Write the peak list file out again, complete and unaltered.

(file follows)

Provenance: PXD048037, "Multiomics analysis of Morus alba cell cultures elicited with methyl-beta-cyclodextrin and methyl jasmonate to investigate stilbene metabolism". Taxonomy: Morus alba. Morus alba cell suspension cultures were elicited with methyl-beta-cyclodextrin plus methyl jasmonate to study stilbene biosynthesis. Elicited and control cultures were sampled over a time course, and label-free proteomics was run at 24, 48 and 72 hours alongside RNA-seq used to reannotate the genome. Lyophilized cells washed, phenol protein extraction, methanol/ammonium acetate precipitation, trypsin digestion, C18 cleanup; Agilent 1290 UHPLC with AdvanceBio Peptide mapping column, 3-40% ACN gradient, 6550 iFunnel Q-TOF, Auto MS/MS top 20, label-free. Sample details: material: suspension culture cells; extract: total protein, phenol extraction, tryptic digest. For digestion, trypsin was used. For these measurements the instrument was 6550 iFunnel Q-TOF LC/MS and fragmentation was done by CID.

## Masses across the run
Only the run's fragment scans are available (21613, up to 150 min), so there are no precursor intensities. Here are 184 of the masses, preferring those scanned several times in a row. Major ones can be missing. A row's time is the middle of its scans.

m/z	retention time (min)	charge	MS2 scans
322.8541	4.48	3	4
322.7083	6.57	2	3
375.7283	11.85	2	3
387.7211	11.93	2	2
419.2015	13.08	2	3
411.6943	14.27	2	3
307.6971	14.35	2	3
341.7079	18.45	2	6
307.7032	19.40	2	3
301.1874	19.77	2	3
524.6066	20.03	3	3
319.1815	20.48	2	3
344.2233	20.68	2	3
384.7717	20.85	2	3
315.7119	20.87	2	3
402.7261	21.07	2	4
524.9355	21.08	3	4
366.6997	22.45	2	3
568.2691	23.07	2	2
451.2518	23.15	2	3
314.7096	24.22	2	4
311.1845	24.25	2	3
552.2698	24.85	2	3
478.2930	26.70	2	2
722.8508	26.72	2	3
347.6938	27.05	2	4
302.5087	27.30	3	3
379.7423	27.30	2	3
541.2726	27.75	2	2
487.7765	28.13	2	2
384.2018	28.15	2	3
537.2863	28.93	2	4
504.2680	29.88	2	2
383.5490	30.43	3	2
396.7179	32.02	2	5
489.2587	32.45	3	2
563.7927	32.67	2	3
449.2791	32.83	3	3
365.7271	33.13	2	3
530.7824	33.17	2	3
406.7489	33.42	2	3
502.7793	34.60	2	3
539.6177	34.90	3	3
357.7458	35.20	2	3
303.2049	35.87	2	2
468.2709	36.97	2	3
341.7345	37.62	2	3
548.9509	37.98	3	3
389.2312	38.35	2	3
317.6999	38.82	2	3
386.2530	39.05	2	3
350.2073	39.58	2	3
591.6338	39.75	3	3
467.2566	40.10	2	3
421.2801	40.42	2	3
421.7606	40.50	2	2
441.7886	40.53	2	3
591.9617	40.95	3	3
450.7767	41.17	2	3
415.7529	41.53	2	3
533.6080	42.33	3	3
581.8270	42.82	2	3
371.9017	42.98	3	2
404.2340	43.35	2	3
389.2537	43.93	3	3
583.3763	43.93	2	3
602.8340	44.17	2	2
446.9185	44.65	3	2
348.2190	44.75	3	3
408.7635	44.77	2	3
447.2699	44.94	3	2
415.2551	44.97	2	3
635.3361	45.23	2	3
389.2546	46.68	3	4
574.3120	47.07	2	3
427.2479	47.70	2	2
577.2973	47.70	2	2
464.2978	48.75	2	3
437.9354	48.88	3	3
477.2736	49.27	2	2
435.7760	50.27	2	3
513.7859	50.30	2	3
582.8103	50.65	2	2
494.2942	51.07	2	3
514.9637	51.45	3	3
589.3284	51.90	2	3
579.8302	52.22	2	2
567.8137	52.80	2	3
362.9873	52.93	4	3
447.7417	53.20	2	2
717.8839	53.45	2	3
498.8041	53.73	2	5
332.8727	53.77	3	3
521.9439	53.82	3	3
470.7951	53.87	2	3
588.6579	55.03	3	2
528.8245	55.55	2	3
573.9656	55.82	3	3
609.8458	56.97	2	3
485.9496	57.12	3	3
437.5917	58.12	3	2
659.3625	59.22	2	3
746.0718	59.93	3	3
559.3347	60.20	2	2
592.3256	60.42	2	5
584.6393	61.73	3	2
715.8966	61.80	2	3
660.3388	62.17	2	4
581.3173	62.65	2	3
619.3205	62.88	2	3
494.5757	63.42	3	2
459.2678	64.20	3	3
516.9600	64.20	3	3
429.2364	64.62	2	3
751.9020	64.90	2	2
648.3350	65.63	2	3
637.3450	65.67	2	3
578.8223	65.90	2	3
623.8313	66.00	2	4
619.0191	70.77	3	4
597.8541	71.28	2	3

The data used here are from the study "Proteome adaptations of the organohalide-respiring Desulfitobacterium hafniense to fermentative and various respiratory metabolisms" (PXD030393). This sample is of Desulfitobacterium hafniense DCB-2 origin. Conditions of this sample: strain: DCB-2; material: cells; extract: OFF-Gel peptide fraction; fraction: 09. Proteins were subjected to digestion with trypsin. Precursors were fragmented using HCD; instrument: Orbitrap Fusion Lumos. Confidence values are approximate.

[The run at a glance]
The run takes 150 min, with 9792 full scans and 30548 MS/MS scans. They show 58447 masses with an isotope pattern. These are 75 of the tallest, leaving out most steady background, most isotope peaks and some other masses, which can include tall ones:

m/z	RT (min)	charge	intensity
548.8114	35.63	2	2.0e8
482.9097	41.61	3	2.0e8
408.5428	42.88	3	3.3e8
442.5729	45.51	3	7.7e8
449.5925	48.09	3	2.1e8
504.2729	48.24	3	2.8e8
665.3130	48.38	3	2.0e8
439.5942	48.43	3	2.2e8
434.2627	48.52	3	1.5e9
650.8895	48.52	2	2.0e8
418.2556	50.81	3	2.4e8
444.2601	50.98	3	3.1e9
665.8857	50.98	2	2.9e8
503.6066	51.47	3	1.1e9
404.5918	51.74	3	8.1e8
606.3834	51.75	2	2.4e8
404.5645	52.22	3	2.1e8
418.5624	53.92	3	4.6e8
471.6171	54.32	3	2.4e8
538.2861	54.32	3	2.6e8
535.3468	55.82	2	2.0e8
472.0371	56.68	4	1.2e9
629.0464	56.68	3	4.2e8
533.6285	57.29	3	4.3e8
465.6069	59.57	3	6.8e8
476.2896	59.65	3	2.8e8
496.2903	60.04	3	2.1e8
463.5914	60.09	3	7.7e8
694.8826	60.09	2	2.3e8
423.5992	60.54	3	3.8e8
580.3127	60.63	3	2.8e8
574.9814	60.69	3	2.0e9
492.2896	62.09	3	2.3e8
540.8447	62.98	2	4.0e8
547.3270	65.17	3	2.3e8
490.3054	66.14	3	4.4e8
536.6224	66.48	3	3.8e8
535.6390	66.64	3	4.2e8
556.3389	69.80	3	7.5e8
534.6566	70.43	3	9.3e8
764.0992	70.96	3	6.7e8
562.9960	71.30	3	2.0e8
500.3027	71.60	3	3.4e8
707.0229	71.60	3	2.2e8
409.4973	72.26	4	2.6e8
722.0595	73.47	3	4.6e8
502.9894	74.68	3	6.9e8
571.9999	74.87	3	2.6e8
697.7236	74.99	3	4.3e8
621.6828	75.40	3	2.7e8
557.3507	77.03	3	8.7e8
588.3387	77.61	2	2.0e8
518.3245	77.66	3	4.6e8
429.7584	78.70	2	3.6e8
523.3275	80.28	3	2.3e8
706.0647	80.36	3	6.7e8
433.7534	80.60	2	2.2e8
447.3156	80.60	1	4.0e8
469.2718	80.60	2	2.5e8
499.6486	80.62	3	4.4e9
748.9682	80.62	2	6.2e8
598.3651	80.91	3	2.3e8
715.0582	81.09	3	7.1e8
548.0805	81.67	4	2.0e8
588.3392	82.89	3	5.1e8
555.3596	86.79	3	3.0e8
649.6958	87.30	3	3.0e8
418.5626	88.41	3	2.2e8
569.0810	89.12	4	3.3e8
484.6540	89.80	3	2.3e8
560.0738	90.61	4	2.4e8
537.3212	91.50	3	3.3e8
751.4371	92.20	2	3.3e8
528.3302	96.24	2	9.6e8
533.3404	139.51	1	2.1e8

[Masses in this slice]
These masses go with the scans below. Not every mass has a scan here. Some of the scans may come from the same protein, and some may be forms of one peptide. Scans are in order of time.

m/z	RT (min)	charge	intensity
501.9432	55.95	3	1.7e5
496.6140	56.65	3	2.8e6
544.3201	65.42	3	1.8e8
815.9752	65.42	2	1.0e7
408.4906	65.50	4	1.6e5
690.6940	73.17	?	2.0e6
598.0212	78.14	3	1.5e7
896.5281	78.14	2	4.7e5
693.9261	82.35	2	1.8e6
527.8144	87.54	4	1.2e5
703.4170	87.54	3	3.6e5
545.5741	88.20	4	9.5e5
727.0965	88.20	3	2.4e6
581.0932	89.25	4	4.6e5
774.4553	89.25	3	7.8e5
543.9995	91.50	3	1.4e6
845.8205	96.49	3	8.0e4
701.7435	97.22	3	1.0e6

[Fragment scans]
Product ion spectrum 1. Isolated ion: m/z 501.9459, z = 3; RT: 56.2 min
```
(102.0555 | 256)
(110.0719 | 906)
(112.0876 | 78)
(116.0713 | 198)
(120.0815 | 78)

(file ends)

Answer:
Provenance: PXD048037, "Multiomics analysis of Morus alba cell cultures elicited with methyl-beta-cyclodextrin and methyl jasmonate to investigate stilbene metabolism". Taxonomy: Morus alba. Morus alba cell suspension cultures were elicited with methyl-beta-cyclodextrin plus methyl jasmonate to study stilbene biosynthesis. Elicited and control cultures were sampled over a time course, and label-free proteomics was run at 24, 48 and 72 hours alongside RNA-seq used to reannotate the genome. Lyophilized cells washed, phenol protein extraction, methanol/ammonium acetate precipitation, trypsin digestion, C18 cleanup; Agilent 1290 UHPLC with AdvanceBio Peptide mapping column, 3-40% ACN gradient, 6550 iFunnel Q-TOF, Auto MS/MS top 20, label-free. Sample details: material: suspension culture cells; extract: total protein, phenol extraction, tryptic digest. For digestion, trypsin was used. For these measurements the instrument was 6550 iFunnel Q-TOF LC/MS and fragmentation was done by CID.

## Masses across the run
Only the run's fragment scans are available (21613, up to 150 min), so there are no precursor intensities. Here are 184 of the masses, preferring those scanned several times in a row. Major ones can be missing. A row's time is the middle of its scans.

m/z	retention time (min)	charge	MS2 scans
322.8541	4.48	3	4
322.7083	6.57	2	3
375.7283	11.85	2	3
387.7211	11.93	2	2
419.2015	13.08	2	3
411.6943	14.27	2	3
307.6971	14.35	2	3
341.7079	18.45	2	6
307.7032	19.40	2	3
301.1874	19.77	2	3
524.6066	20.03	3	3
319.1815	20.48	2	3
344.2233	20.68	2	3
384.7717	20.85	2	3
315.7119	20.87	2	3
402.7261	21.07	2	4
524.9355	21.08	3	4
366.6997	22.45	2	3
568.2691	23.07	2	2
451.2518	23.15	2	3
314.7096	24.22	2	4
311.1845	24.25	2	3
552.2698	24.85	2	3
478.2930	26.70	2	2
722.8508	26.72	2	3
347.6938	27.05	2	4
302.5087	27.30	3	3
379.7423	27.30	2	3
541.2726	27.75	2	2
487.7765	28.13	2	2
384.2018	28.15	2	3
537.2863	28.93	2	4
504.2680	29.88	2	2
383.5490	30.43	3	2
396.7179	32.02	2	5
489.2587	32.45	3	2
563.7927	32.67	2	3
449.2791	32.83	3	3
365.7271	33.13	2	3
530.7824	33.17	2	3
406.7489	33.42	2	3
502.7793	34.60	2	3
539.6177	34.90	3	3
357.7458	35.20	2	3
303.2049	35.87	2	2
468.2709	36.97	2	3
341.7345	37.62	2	3
548.9509	37.98	3	3
389.2312	38.35	2	3
317.6999	38.82	2	3
386.2530	39.05	2	3
350.2073	39.58	2	3
591.6338	39.75	3	3
467.2566	40.10	2	3
421.2801	40.42	2	3
421.7606	40.50	2	2
441.7886	40.53	2	3
591.9617	40.95	3	3
450.7767	41.17	2	3
415.7529	41.53	2	3
533.6080	42.33	3	3
581.8270	42.82	2	3
371.9017	42.98	3	2
404.2340	43.35	2	3
389.2537	43.93	3	3
583.3763	43.93	2	3
602.8340	44.17	2	2
446.9185	44.65	3	2
348.2190	44.75	3	3
408.7635	44.77	2	3
447.2699	44.94	3	2
415.2551	44.97	2	3
635.3361	45.23	2	3
389.2546	46.68	3	4
574.3120	47.07	2	3
427.2479	47.70	2	2
577.2973	47.70	2	2
464.2978	48.75	2	3
437.9354	48.88	3	3
477.2736	49.27	2	2
435.7760	50.27	2	3
513.7859	50.30	2	3
582.8103	50.65	2	2
494.2942	51.07	2	3
514.9637	51.45	3	3
589.3284	51.90	2	3
579.8302	52.22	2	2
567.8137	52.80	2	3
362.9873	52.93	4	3
447.7417	53.20	2	2
717.8839	53.45	2	3
498.8041	53.73	2	5
332.8727	53.77	3	3
521.9439	53.82	3	3
470.7951	53.87	2	3
588.6579	55.03	3	2
528.8245	55.55	2	3
573.9656	55.82	3	3
609.8458	56.97	2	3
485.9496	57.12	3	3
437.5917	58.12	3	2
659.3625	59.22	2	3
746.0718	59.93	3	3
559.3347	60.20	2	2
592.3256	60.42	2	5
584.6393	61.73	3	2
715.8966	61.80	2	3
660.3388	62.17	2	4
581.3173	62.65	2	3
619.3205	62.88	2	3
494.5757	63.42	3	2
459.2678	64.20	3	3
516.9600	64.20	3	3
429.2364	64.62	2	3
751.9020	64.90	2	2
648.3350	65.63	2	3
637.3450	65.67	2	3
578.8223	65.90	2	3
623.8313	66.00	2	4
619.0191	70.77	3	4
597.8541	71.28	2	3

The data used here are from the study "Proteome adaptations of the organohalide-respiring Desulfitobacterium hafniense to fermentative and various respiratory metabolisms" (PXD030393). This sample is of Desulfitobacterium hafniense DCB-2 origin. Conditions of this sample: strain: DCB-2; material: cells; extract: OFF-Gel peptide fraction; fraction: 09. Proteins were subjected to digestion with trypsin. Precursors were fragmented using HCD; instrument: Orbitrap Fusion Lumos. Confidence values are approximate.

[The run at a glance]
The run takes 150 min, with 9792 full scans and 30548 MS/MS scans. They show 58447 masses with an isotope pattern. These are 75 of the tallest, leaving out most steady background, most isotope peaks and some other masses, which can include tall ones:

m/z	RT (min)	charge	intensity
548.8114	35.63	2	2.0e8
482.9097	41.61	3	2.0e8
408.5428	42.88	3	3.3e8
442.5729	45.51	3	7.7e8
449.5925	48.09	3	2.1e8
504.2729	48.24	3	2.8e8
665.3130	48.38	3	2.0e8
439.5942	48.43	3	2.2e8
434.2627	48.52	3	1.5e9
650.8895	48.52	2	2.0e8
418.2556	50.81	3	2.4e8
444.2601	50.98	3	3.1e9
665.8857	50.98	2	2.9e8
503.6066	51.47	3	1.1e9
404.5918	51.74	3	8.1e8
606.3834	51.75	2	2.4e8
404.5645	52.22	3	2.1e8
418.5624	53.92	3	4.6e8
471.6171	54.32	3	2.4e8
538.2861	54.32	3	2.6e8
535.3468	55.82	2	2.0e8
472.0371	56.68	4	1.2e9
629.0464	56.68	3	4.2e8
533.6285	57.29	3	4.3e8
465.6069	59.57	3	6.8e8
476.2896	59.65	3	2.8e8
496.2903	60.04	3	2.1e8
463.5914	60.09	3	7.7e8
694.8826	60.09	2	2.3e8
423.5992	60.54	3	3.8e8
580.3127	60.63	3	2.8e8
574.9814	60.69	3	2.0e9
492.2896	62.09	3	2.3e8
540.8447	62.98	2	4.0e8
547.3270	65.17	3	2.3e8
490.3054	66.14	3	4.4e8
536.6224	66.48	3	3.8e8
535.6390	66.64	3	4.2e8
556.3389	69.80	3	7.5e8
534.6566	70.43	3	9.3e8
764.0992	70.96	3	6.7e8
562.9960	71.30	3	2.0e8
500.3027	71.60	3	3.4e8
707.0229	71.60	3	2.2e8
409.4973	72.26	4	2.6e8
722.0595	73.47	3	4.6e8
502.9894	74.68	3	6.9e8
571.9999	74.87	3	2.6e8
697.7236	74.99	3	4.3e8
621.6828	75.40	3	2.7e8
557.3507	77.03	3	8.7e8
588.3387	77.61	2	2.0e8
518.3245	77.66	3	4.6e8
429.7584	78.70	2	3.6e8
523.3275	80.28	3	2.3e8
706.0647	80.36	3	6.7e8
433.7534	80.60	2	2.2e8
447.3156	80.60	1	4.0e8
469.2718	80.60	2	2.5e8
499.6486	80.62	3	4.4e9
748.9682	80.62	2	6.2e8
598.3651	80.91	3	2.3e8
715.0582	81.09	3	7.1e8
548.0805	81.67	4	2.0e8
588.3392	82.89	3	5.1e8
555.3596	86.79	3	3.0e8
649.6958	87.30	3	3.0e8
418.5626	88.41	3	2.2e8
569.0810	89.12	4	3.3e8
484.6540	89.80	3	2.3e8
560.0738	90.61	4	2.4e8
537.3212	91.50	3	3.3e8
751.4371	92.20	2	3.3e8
528.3302	96.24	2	9.6e8
533.3404	139.51	1	2.1e8

[Masses in this slice]
These masses go with the scans below. Not every mass has a scan here. Some of the scans may come from the same protein, and some may be forms of one peptide. Scans are in order of time.

m/z	RT (min)	charge	intensity
501.9432	55.95	3	1.7e5
496.6140	56.65	3	2.8e6
544.3201	65.42	3	1.8e8
815.9752	65.42	2	1.0e7
408.4906	65.50	4	1.6e5
690.6940	73.17	?	2.0e6
598.0212	78.14	3	1.5e7
896.5281	78.14	2	4.7e5
693.9261	82.35	2	1.8e6
527.8144	87.54	4	1.2e5
703.4170	87.54	3	3.6e5
545.5741	88.20	4	9.5e5
727.0965	88.20	3	2.4e6
581.0932	89.25	4	4.6e5
774.4553	89.25	3	7.8e5
543.9995	91.50	3	1.4e6
845.8205	96.49	3	8.0e4
701.7435	97.22	3	1.0e6

[Fragment scans]
Product ion spectrum 1. Isolated ion: m/z 501.9459, z = 3; RT: 56.2 min
```
(102.0555 | 256)
(110.0719 | 906)
(112.0876 | 78)
(116.0713 | 198)
(120.0815 | 78)